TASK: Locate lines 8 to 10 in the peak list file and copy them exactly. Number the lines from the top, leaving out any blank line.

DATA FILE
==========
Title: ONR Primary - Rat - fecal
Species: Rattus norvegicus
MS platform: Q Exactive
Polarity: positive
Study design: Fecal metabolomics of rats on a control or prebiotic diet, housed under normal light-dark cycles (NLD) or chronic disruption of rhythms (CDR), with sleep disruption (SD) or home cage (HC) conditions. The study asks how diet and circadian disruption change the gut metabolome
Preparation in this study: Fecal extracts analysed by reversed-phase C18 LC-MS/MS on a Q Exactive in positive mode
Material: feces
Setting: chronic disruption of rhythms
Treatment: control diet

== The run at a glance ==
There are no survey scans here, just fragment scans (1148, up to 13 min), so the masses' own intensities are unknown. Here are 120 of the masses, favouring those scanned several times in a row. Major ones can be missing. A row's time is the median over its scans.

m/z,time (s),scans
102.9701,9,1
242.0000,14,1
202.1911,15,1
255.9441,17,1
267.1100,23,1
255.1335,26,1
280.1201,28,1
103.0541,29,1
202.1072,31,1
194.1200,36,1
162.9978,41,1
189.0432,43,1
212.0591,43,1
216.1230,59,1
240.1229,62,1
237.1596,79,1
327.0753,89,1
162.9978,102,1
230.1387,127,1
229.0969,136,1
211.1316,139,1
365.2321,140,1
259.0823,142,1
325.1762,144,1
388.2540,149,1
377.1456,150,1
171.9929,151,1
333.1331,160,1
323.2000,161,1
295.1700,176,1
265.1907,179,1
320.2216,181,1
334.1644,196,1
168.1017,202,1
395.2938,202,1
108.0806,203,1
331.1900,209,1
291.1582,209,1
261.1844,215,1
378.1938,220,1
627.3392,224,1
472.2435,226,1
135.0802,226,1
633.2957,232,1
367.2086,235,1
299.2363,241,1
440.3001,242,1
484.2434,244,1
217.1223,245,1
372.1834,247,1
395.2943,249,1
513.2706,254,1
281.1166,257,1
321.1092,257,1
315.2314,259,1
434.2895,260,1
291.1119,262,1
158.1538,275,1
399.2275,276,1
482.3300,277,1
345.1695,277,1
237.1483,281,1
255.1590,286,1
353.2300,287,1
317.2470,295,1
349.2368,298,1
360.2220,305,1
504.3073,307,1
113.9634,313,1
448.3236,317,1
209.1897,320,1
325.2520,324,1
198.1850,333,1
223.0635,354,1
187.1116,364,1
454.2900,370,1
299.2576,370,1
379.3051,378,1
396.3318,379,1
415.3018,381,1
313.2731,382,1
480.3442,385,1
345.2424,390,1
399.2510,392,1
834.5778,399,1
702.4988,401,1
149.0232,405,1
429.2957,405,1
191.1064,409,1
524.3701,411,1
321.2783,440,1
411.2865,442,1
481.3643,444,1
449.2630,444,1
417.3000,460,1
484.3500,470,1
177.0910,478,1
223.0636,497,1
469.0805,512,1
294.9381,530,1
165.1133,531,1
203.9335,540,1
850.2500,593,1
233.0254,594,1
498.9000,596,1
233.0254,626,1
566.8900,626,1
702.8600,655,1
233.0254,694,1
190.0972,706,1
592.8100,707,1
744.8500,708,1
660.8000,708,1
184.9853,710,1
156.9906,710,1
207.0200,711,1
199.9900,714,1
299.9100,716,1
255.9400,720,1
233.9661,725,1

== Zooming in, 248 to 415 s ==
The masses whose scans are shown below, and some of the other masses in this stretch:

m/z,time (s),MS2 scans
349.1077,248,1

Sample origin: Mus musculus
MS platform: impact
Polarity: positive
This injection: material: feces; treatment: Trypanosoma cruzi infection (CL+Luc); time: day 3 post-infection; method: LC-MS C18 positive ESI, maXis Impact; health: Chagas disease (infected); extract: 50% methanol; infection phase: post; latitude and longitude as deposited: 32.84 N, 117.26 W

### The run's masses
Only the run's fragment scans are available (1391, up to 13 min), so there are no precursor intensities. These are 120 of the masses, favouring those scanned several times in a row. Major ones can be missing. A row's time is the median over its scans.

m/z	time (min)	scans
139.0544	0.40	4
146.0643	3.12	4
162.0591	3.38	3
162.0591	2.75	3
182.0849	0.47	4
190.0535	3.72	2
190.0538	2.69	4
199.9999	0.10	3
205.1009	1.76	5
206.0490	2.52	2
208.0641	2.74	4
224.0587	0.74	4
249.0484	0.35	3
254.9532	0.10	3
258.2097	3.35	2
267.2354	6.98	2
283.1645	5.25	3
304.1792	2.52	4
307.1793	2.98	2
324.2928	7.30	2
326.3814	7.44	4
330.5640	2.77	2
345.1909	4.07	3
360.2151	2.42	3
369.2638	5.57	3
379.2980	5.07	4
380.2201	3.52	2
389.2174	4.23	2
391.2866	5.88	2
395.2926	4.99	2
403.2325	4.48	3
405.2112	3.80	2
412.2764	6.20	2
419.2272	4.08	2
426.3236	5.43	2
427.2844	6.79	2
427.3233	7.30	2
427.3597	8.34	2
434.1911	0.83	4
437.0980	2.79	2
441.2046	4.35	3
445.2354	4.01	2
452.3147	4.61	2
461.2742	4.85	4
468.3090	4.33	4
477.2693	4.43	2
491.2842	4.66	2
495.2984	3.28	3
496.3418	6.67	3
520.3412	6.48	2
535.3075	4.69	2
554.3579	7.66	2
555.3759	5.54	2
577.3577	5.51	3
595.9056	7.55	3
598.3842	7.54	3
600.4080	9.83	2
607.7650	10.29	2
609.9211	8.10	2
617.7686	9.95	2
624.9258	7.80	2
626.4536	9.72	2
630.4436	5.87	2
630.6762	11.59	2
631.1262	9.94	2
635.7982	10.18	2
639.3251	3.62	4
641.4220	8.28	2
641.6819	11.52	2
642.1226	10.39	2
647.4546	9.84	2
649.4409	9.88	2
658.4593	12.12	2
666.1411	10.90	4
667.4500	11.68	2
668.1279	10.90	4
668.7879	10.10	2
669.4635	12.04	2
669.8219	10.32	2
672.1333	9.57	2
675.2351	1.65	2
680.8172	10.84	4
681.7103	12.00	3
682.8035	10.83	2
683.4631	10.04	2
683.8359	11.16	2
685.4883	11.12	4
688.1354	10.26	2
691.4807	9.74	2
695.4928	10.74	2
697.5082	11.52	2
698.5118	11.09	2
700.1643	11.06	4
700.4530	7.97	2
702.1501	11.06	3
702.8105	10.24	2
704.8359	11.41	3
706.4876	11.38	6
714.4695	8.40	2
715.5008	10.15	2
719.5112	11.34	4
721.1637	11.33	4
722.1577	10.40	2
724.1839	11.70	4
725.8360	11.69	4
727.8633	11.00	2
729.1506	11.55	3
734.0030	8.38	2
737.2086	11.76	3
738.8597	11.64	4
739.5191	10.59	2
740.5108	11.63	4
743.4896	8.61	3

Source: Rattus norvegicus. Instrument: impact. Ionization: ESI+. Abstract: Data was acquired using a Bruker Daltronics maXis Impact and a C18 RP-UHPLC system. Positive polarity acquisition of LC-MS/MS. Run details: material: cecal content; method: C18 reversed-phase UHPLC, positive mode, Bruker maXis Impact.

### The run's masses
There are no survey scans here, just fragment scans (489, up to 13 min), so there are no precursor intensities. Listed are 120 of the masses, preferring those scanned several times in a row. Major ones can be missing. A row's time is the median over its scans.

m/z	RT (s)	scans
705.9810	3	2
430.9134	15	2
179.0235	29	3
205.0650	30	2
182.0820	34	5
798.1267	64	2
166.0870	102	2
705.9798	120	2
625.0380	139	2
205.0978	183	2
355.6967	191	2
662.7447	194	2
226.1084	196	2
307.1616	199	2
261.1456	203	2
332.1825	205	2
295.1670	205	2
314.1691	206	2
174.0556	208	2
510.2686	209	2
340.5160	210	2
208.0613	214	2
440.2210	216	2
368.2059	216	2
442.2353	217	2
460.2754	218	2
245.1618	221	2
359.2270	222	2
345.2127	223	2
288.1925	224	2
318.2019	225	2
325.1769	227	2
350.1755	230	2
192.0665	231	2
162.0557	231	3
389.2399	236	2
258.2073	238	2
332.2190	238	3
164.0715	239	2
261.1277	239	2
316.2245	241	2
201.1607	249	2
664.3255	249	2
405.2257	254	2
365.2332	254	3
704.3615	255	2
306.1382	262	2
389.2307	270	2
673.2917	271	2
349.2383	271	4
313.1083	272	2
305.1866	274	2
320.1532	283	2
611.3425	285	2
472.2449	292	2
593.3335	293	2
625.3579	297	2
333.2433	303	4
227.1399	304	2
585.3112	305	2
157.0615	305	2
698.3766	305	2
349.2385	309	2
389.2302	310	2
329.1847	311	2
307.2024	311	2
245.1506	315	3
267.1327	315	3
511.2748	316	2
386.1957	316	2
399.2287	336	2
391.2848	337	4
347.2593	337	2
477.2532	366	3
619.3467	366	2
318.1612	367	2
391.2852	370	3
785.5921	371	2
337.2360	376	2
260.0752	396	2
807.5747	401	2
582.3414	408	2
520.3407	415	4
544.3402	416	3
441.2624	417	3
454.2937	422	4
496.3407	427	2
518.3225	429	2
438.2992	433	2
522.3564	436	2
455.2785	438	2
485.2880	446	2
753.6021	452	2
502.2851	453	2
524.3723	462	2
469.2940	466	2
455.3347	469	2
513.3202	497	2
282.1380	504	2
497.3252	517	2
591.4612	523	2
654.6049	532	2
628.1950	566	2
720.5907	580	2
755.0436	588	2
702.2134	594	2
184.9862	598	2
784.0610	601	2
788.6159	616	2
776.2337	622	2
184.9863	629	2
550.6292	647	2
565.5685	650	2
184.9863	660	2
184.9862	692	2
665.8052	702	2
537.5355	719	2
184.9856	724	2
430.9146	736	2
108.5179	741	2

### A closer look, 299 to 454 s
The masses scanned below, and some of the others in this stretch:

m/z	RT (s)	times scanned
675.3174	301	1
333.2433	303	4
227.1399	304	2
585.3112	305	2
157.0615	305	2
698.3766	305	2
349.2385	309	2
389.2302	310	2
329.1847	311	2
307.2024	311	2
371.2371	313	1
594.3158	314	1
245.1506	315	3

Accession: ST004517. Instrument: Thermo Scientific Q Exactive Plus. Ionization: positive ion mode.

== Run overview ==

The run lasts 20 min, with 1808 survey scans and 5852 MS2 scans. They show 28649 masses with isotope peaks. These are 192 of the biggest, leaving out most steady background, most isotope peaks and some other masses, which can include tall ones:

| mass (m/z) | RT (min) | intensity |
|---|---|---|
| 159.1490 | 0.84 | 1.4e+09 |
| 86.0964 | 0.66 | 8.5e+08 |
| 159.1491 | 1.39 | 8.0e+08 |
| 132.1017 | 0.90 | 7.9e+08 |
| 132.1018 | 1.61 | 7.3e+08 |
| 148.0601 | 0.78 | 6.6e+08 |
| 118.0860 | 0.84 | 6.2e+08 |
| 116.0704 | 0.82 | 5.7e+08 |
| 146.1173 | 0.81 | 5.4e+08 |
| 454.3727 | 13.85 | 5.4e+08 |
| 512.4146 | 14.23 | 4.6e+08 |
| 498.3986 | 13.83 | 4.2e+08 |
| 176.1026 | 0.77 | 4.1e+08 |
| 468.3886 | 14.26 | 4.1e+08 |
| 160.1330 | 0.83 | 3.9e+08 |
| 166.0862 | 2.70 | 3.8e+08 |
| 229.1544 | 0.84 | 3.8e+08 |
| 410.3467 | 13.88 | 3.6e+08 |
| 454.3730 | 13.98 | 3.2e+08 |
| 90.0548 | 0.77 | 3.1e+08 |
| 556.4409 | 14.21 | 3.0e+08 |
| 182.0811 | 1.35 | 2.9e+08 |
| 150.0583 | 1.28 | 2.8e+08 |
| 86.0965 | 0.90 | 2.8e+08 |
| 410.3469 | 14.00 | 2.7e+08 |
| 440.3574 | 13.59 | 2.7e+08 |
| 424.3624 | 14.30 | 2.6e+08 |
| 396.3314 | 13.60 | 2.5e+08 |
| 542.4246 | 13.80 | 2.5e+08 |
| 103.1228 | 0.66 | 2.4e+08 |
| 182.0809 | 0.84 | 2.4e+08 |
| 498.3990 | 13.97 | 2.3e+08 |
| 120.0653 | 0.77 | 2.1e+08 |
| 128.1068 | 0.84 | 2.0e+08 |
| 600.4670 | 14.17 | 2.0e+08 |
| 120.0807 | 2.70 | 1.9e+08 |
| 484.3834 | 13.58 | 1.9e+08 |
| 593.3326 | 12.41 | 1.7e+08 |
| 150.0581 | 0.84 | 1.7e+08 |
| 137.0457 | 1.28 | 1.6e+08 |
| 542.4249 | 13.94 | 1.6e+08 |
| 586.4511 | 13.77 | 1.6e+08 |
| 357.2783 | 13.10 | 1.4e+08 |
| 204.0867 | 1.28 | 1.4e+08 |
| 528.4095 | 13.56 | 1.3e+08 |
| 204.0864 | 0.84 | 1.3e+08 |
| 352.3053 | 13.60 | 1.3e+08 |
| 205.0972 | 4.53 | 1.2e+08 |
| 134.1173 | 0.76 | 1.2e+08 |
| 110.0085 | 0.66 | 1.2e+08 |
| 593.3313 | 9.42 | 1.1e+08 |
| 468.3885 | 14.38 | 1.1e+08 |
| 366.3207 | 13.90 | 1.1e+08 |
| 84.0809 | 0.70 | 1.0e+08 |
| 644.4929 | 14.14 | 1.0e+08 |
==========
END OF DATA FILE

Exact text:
Setting: chronic disruption of rhythms
Treatment: control diet

== The run at a glance ==